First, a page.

A Vaulted Dream

I have been thinking about the nature of the Paris arcades as Walter Benjamin employs them, and specifically how they relate to his conception of the dream, or the construct of the dream house.

When he writes:

“Arcades are houses or passages having no outside—like the dream” [L1a,1]

he is tapping an essential quality as to what the arcades represent for him, as an accomplishment, but also as a motif, a structuring structure that contributes heavily to a huge proportion his written thought.

The dream house is simultaneously an inner and outer fabulation—it exists in the mind but also as an outer space—yet one that is enclosed by impressively constructed boundaries, beyond which there is no exterior. The formulations intellected by Benjamin, which gift the arcades a secondary existence as an all-encompassing gestalt, preclude a world that does not participate in its ordering principles.

Many of his obsessions relate to this motif. Be it architecture, artistic movements, historiography, psychology, or language, it is the achievements of human conception—either material, abstract, or both—that form the boundaries which encompass the subjects he is driven to explore. The achievement of the arcades, which, as a reality unto themselves, manmade and humanly occupied, contains all the material one needs to analyze them. The extremes of their construction, and the limits of their ontology, are for him a metonym for the edifice of human accomplishment. His preoccupation with the orienting principles of that accomplishment, as well as the minute play of the particular observed within everyday experience, concedes that there is no exterior. We are always already within the colonnades of history. Outside of the that the dialectic does not exist.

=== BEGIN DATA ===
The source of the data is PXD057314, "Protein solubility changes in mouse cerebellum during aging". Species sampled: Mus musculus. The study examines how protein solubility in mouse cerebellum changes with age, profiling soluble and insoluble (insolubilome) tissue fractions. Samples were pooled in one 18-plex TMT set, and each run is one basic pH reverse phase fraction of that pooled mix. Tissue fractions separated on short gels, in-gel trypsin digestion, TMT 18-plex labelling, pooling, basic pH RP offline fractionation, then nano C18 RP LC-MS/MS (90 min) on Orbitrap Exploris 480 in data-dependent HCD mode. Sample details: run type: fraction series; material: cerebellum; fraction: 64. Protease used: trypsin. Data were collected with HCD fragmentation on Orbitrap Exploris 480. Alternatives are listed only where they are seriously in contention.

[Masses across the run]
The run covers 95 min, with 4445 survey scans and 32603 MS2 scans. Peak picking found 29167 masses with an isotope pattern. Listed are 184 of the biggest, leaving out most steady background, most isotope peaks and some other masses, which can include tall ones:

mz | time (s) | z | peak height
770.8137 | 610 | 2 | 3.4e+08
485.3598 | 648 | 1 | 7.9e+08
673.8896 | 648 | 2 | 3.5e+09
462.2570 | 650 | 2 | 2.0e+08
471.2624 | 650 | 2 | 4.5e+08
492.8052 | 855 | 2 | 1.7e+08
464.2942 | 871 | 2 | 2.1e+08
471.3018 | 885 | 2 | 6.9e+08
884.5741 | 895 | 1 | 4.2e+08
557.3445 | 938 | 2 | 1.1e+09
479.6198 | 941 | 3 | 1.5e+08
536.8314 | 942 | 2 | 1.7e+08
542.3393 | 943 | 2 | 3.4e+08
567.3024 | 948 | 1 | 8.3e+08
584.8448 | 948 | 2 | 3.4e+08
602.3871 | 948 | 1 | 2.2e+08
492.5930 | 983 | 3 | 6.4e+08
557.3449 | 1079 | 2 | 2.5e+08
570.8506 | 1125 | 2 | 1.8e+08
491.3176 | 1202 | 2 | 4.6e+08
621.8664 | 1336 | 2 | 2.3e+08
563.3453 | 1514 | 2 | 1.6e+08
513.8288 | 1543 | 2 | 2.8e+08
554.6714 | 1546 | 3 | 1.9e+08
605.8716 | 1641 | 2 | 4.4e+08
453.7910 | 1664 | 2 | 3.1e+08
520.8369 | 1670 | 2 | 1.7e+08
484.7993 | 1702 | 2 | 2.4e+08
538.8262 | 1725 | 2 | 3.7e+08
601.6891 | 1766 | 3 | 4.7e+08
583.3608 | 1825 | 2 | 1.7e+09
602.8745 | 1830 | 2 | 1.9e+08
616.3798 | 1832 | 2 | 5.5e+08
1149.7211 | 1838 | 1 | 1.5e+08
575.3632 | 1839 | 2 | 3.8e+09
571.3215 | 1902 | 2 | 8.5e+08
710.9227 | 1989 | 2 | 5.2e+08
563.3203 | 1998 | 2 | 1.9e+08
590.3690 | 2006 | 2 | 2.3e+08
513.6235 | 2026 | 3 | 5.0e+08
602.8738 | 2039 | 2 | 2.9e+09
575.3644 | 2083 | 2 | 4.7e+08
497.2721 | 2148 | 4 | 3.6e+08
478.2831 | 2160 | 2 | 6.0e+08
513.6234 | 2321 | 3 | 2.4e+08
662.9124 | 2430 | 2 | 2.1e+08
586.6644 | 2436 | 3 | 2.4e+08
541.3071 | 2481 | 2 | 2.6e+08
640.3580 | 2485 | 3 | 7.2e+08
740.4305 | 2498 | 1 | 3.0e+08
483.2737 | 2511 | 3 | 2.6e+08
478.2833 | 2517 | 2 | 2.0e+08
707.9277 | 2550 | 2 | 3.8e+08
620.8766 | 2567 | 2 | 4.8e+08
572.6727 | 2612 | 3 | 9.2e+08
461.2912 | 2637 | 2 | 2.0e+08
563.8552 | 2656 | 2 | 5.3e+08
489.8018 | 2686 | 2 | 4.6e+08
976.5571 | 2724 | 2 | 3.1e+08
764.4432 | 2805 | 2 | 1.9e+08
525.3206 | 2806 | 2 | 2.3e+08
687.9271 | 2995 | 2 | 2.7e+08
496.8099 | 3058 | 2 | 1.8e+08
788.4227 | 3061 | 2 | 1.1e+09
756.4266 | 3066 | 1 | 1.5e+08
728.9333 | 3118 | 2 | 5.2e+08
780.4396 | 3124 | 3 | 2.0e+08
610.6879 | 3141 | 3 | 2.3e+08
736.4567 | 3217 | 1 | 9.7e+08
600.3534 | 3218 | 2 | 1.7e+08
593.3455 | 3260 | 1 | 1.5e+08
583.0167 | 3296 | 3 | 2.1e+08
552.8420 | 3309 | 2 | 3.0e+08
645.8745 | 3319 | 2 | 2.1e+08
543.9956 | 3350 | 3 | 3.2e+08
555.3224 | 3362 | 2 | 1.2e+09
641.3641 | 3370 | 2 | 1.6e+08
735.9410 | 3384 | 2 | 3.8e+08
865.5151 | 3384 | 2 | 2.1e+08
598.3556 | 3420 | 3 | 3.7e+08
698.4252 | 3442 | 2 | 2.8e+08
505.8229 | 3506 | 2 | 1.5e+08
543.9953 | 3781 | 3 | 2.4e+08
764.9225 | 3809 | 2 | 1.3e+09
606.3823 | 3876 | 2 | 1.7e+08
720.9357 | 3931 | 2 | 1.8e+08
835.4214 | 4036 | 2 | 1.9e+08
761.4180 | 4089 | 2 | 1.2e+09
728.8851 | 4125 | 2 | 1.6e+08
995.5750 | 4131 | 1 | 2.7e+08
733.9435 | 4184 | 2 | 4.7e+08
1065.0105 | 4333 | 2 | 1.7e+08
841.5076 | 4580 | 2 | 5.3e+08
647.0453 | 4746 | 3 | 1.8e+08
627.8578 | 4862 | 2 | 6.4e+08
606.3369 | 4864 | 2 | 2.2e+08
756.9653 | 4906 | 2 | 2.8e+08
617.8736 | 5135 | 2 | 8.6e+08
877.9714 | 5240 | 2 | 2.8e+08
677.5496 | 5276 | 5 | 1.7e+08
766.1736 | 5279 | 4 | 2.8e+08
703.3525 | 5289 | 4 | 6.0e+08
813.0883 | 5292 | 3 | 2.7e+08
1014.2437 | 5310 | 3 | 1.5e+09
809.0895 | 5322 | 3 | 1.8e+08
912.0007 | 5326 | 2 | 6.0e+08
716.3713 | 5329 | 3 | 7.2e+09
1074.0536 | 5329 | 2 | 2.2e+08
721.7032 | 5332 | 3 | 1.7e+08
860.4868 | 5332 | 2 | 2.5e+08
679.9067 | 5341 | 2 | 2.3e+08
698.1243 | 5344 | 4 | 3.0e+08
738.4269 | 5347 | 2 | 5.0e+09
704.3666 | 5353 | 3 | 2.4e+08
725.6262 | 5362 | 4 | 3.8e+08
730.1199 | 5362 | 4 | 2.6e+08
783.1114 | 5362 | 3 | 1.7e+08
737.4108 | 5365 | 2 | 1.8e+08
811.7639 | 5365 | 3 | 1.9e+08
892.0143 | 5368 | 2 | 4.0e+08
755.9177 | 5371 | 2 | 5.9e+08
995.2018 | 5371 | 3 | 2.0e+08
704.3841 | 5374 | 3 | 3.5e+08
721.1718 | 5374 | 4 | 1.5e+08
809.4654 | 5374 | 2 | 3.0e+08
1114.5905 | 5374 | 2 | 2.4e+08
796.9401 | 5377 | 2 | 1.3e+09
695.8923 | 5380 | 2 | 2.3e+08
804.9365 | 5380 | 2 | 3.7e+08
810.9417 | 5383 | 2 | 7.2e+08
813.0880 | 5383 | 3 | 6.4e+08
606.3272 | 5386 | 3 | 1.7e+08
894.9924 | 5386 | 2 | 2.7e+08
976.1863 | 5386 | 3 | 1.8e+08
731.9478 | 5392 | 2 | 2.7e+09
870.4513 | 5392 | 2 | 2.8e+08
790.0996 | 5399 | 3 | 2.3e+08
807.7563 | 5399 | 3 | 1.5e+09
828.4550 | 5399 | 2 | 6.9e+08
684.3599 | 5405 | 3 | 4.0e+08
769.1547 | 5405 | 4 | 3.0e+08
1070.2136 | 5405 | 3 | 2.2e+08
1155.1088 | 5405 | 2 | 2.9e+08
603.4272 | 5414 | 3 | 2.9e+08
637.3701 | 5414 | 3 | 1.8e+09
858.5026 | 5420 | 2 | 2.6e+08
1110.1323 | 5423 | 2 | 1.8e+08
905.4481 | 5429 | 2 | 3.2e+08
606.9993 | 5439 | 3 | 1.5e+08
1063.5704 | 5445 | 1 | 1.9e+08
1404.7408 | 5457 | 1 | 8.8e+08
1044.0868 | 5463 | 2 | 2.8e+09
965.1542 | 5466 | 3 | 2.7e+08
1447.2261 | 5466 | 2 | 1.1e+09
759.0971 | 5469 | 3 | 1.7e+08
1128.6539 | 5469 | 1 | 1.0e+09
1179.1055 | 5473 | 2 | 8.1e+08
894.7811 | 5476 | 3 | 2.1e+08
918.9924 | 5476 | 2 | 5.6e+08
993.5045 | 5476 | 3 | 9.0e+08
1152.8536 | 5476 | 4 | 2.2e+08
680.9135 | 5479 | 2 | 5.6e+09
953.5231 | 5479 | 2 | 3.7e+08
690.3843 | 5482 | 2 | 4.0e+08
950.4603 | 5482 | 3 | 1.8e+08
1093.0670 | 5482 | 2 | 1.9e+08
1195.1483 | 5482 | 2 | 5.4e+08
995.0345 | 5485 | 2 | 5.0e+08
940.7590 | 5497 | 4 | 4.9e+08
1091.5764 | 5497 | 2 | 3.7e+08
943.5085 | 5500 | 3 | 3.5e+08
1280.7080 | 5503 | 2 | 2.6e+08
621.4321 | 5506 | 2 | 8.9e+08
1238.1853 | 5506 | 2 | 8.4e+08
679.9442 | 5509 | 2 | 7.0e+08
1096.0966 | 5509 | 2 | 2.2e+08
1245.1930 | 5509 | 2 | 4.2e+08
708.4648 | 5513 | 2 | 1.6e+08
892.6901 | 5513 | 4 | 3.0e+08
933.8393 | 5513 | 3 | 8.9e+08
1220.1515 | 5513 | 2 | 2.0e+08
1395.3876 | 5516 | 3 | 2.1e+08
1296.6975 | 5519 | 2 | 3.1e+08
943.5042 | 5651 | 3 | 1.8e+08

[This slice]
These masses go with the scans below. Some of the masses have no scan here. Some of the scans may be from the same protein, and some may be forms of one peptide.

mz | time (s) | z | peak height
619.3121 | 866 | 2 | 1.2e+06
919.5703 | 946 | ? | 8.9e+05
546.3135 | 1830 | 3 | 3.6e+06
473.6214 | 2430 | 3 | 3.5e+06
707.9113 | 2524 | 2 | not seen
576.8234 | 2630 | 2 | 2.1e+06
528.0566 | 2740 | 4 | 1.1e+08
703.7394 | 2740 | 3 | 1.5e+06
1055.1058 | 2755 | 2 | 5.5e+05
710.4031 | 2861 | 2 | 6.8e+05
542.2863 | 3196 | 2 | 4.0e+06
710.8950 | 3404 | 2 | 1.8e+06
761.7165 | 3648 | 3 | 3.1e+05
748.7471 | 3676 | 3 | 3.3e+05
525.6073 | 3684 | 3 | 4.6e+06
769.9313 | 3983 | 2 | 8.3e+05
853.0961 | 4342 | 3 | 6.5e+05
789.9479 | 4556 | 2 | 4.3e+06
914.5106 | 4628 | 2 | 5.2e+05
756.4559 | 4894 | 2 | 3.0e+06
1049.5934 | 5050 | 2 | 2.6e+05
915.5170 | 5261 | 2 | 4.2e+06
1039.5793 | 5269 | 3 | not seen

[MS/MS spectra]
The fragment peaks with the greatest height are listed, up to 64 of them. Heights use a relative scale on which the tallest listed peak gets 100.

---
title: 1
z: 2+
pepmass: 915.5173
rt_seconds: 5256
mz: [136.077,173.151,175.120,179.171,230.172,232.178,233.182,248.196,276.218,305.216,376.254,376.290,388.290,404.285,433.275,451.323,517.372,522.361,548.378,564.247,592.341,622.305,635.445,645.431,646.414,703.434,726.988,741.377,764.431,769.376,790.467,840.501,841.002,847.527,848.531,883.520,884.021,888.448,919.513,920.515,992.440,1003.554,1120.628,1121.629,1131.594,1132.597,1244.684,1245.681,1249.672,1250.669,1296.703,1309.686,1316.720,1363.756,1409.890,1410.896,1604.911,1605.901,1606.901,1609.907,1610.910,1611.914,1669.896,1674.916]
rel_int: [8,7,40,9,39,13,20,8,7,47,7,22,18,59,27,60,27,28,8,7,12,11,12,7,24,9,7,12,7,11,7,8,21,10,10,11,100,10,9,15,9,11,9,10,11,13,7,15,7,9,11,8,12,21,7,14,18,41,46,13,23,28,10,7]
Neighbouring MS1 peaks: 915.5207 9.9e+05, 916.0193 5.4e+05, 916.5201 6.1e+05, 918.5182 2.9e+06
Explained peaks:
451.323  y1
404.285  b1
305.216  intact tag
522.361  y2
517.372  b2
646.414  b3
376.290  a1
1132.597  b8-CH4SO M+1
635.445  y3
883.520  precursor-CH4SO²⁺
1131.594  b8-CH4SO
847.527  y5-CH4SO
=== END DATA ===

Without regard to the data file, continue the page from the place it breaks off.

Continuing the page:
Yet this is not a constraining limitation for Benjamin. The arcades are capacious enough to encompass the effectively insurmountable repository of data that emerges within the interior of the civilized edifice. Again, the qualities of his dream house reveal what procedures are enabled within it:

“. . . as we walked on, the ghost accompanied us from inside all the houses. It passed through the walls and always remained at the same height with us. I saw this, though I was blind. The path we travel through arcades is fundamentally just such a ghost walk, on which doors give way and walls yield.” [L2,7, my emphasis]

This is a vision of the interior realm ready for exploration. The arcades do not present barriers to investigation—they influence but do not impede, and movement between zones in pursuit of an objective, some form of apprehension, is unrestrained.

The arcade is effectively the—endlessly productive—ideal world that does not impede, does not pervert, and does not arrest attempts to penetrate and intellectually contend with its existence. Situated within this kind of idyllic model, no understanding is necessarily out of reach, and it is the task of the critic to explore and record. This is the premise which orients his ambition to delineate a thinkably unthinkable concordance of what the arcades contain.



All Things Separate

indoor cloud